//Deserialize json
             var items =
                JsonConvert.DeserializeObject<List<Speaker>>(json);
             return items;
        }
    }
}

//

From above, you can see that we have just moved all of the implementation code from the view model into a separate service object. So how do we start using this new code in our SpeakersViewModel?
The first thing we need to do is register this service in our App object. Remember that we are registering via an interface: this means we can change out the implementation at any time.
Here is the RegisterTypes function in the App object updated to register the service:


protected override void RegisterTypes()
{
    Container.RegisterType
        <Services.ISpeakersService, Services.SpeakersService>();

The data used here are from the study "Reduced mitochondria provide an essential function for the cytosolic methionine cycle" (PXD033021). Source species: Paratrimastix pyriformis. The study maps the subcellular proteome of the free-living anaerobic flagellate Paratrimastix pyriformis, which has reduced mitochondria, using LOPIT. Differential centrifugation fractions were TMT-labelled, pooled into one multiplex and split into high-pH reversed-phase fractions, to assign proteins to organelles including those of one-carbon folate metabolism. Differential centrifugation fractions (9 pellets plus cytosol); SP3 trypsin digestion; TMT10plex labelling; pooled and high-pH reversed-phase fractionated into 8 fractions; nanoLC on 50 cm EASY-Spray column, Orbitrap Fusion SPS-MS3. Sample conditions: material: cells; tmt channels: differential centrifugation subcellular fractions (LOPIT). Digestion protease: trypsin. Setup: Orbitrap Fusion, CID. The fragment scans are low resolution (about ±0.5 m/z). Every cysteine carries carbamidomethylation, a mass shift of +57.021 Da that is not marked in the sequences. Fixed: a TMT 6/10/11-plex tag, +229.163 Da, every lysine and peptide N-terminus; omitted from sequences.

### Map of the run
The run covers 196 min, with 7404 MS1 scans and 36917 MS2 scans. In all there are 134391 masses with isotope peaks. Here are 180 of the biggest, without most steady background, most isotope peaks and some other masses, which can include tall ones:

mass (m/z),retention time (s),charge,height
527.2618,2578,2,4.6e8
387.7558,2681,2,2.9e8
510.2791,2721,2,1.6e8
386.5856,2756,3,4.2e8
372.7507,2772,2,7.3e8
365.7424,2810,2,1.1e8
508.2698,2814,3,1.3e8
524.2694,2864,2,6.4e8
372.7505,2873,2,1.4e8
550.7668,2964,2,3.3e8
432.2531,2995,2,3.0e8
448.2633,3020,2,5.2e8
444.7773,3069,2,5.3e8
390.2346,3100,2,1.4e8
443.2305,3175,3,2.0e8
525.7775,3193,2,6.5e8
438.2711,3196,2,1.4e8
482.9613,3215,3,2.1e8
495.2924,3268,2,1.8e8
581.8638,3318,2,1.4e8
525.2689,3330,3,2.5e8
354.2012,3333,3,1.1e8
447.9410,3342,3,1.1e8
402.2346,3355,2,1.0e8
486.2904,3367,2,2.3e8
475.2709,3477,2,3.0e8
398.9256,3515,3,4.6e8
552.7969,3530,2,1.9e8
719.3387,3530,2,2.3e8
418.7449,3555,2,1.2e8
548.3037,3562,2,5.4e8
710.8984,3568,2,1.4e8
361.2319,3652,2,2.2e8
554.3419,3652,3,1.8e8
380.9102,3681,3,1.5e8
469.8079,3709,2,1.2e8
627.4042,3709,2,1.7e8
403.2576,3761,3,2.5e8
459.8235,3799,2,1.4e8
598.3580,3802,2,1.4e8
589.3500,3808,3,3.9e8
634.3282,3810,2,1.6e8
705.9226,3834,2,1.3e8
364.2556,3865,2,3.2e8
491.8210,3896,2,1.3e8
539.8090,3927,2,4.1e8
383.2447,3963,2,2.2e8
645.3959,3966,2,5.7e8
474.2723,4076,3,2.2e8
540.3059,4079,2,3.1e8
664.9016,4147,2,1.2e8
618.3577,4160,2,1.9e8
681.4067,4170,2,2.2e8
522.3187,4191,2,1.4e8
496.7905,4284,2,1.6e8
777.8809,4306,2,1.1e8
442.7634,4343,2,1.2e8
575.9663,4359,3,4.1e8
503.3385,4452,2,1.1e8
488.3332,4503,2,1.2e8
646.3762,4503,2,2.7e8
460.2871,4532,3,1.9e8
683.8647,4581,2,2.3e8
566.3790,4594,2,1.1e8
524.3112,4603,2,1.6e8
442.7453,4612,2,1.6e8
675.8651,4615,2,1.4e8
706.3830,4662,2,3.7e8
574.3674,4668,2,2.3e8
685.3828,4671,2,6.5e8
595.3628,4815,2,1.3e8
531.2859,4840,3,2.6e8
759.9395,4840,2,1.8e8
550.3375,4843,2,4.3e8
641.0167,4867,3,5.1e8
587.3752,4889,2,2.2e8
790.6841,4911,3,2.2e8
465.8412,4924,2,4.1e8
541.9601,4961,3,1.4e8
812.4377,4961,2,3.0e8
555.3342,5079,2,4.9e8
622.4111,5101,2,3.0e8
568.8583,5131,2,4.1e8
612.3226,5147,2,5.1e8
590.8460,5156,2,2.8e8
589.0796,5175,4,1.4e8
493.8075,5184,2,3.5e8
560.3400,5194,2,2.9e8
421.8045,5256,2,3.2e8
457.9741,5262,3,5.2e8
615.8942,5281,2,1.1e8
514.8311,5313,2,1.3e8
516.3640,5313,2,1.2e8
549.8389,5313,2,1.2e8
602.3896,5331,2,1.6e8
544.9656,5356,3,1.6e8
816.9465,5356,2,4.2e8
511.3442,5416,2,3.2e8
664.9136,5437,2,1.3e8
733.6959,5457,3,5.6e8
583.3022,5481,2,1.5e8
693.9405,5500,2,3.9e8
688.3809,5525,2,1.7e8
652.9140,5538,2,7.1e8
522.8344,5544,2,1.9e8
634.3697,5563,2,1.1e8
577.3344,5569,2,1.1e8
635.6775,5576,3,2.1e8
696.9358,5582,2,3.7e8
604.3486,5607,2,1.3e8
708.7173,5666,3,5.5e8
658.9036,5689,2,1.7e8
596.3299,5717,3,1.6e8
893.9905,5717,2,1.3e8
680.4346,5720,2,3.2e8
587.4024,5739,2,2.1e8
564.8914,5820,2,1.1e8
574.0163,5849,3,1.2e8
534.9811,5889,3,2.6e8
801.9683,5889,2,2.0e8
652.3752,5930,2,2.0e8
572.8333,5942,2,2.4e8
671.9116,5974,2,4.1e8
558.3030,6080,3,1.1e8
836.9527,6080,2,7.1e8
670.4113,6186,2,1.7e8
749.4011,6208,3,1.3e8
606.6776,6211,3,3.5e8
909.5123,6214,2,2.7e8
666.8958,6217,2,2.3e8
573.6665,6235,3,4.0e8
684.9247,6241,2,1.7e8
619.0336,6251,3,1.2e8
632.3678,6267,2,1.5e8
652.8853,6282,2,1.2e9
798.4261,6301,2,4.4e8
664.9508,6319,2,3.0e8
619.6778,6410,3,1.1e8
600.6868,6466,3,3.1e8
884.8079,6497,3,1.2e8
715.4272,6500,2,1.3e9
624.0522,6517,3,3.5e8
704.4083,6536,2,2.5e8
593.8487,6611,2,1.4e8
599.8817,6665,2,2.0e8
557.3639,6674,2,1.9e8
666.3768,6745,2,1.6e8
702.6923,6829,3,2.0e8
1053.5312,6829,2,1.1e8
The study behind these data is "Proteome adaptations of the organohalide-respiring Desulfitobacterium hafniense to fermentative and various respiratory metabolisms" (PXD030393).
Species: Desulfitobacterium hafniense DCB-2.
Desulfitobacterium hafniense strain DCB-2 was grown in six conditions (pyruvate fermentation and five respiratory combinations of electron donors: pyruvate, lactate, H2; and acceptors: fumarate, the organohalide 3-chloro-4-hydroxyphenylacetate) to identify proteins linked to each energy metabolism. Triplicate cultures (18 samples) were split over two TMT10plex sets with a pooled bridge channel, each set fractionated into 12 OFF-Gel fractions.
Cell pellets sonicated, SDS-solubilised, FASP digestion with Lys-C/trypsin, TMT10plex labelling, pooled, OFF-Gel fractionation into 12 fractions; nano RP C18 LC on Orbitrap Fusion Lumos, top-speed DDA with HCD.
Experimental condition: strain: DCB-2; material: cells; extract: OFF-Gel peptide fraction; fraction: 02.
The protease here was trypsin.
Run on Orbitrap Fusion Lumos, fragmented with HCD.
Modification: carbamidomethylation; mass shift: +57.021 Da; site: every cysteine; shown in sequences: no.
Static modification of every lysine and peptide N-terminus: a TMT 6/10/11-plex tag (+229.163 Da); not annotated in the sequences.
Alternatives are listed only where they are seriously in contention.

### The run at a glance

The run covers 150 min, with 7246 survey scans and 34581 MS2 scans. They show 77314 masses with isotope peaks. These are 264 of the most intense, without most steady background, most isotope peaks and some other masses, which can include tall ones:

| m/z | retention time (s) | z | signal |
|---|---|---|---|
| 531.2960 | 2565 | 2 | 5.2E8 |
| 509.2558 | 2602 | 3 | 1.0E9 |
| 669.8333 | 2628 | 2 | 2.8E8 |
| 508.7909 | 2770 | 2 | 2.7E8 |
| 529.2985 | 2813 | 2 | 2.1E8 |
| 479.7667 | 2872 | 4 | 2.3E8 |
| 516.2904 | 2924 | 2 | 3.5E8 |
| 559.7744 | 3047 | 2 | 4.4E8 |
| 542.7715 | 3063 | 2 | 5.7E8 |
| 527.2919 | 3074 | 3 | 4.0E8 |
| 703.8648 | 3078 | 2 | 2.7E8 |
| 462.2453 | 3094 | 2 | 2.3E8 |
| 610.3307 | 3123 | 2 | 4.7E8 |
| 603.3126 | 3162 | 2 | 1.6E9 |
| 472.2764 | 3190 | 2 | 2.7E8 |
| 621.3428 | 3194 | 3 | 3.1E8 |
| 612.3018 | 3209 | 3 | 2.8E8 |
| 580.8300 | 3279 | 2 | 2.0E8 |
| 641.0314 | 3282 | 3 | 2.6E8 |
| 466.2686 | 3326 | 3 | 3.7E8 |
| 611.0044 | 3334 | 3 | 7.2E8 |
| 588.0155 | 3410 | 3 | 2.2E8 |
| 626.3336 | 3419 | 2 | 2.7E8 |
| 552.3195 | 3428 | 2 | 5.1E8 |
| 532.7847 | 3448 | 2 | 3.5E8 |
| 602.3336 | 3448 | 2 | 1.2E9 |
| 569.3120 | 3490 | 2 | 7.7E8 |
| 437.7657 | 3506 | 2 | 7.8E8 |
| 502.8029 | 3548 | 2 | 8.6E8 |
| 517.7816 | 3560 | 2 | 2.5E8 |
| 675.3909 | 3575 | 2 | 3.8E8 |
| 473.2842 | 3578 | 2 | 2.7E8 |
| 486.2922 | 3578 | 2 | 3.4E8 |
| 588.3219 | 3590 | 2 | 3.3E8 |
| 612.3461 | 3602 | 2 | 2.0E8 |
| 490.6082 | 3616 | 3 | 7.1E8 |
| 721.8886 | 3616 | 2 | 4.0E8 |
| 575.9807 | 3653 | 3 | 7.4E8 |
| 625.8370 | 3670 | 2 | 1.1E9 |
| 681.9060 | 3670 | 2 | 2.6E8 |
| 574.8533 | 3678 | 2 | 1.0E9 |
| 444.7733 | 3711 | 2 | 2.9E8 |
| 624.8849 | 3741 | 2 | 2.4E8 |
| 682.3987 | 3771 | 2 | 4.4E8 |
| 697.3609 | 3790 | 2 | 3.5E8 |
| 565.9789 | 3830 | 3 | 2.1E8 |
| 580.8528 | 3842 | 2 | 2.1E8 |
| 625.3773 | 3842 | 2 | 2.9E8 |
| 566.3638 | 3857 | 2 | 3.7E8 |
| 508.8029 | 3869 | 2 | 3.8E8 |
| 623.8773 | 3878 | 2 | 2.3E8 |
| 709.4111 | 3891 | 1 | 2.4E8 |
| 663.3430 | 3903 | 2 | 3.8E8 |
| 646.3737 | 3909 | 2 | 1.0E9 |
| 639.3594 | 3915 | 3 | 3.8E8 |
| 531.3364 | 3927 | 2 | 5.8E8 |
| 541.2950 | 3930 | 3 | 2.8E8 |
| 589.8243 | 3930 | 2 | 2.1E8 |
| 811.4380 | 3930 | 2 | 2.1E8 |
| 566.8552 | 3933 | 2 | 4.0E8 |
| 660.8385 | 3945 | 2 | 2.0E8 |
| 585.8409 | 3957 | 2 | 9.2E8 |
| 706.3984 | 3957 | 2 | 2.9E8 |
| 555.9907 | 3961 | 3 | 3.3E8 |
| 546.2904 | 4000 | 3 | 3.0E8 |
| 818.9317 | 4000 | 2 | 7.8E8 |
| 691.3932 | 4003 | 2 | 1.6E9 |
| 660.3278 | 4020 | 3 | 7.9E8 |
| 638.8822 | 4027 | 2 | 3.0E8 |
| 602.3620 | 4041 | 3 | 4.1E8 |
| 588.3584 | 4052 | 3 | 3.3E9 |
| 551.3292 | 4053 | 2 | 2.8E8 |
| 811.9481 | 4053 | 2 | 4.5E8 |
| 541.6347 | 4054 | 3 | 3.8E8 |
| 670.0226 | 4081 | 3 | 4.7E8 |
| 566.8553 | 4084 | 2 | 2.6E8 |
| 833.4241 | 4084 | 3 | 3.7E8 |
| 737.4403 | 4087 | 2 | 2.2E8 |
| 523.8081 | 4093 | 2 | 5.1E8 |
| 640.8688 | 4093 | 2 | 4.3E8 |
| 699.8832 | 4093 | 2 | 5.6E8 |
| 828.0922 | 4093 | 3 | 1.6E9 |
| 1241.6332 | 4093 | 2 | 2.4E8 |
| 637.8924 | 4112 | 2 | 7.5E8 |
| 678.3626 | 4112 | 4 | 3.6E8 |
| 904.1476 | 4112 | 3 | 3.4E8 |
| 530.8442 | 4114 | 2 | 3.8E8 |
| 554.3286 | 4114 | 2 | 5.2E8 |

Container.RegisterTypeForNavigation
        <View.SpeakersPage, ViewModel.SpeakersViewModel>();
}

Next we need to refactor the SpeakersViewModel: we will add the interface to the view model constructor and change the GetSpeakersAsync to call the interface to retrieve the speakers data:


public class SpeakersViewModel : BaseViewModel
{
    private Services.ISpeakersService _speakersService = null;

    public SpeakersViewModel(Services.ISpeakersService speakersService)
        : base()
    {
        _speakersService = speakersService;
    }

    /// other parts of the view model go here
    /// now lets look at GetSpeakers ...
    private async Task GetSpeakers()
    {
        if (IsBusy)
            return;

        Exception error = null;
        try
        {
            IsBusy = true;

            var items =
                await _speakersService.GetAllSpeakersAsync();
            Speakers.Clear();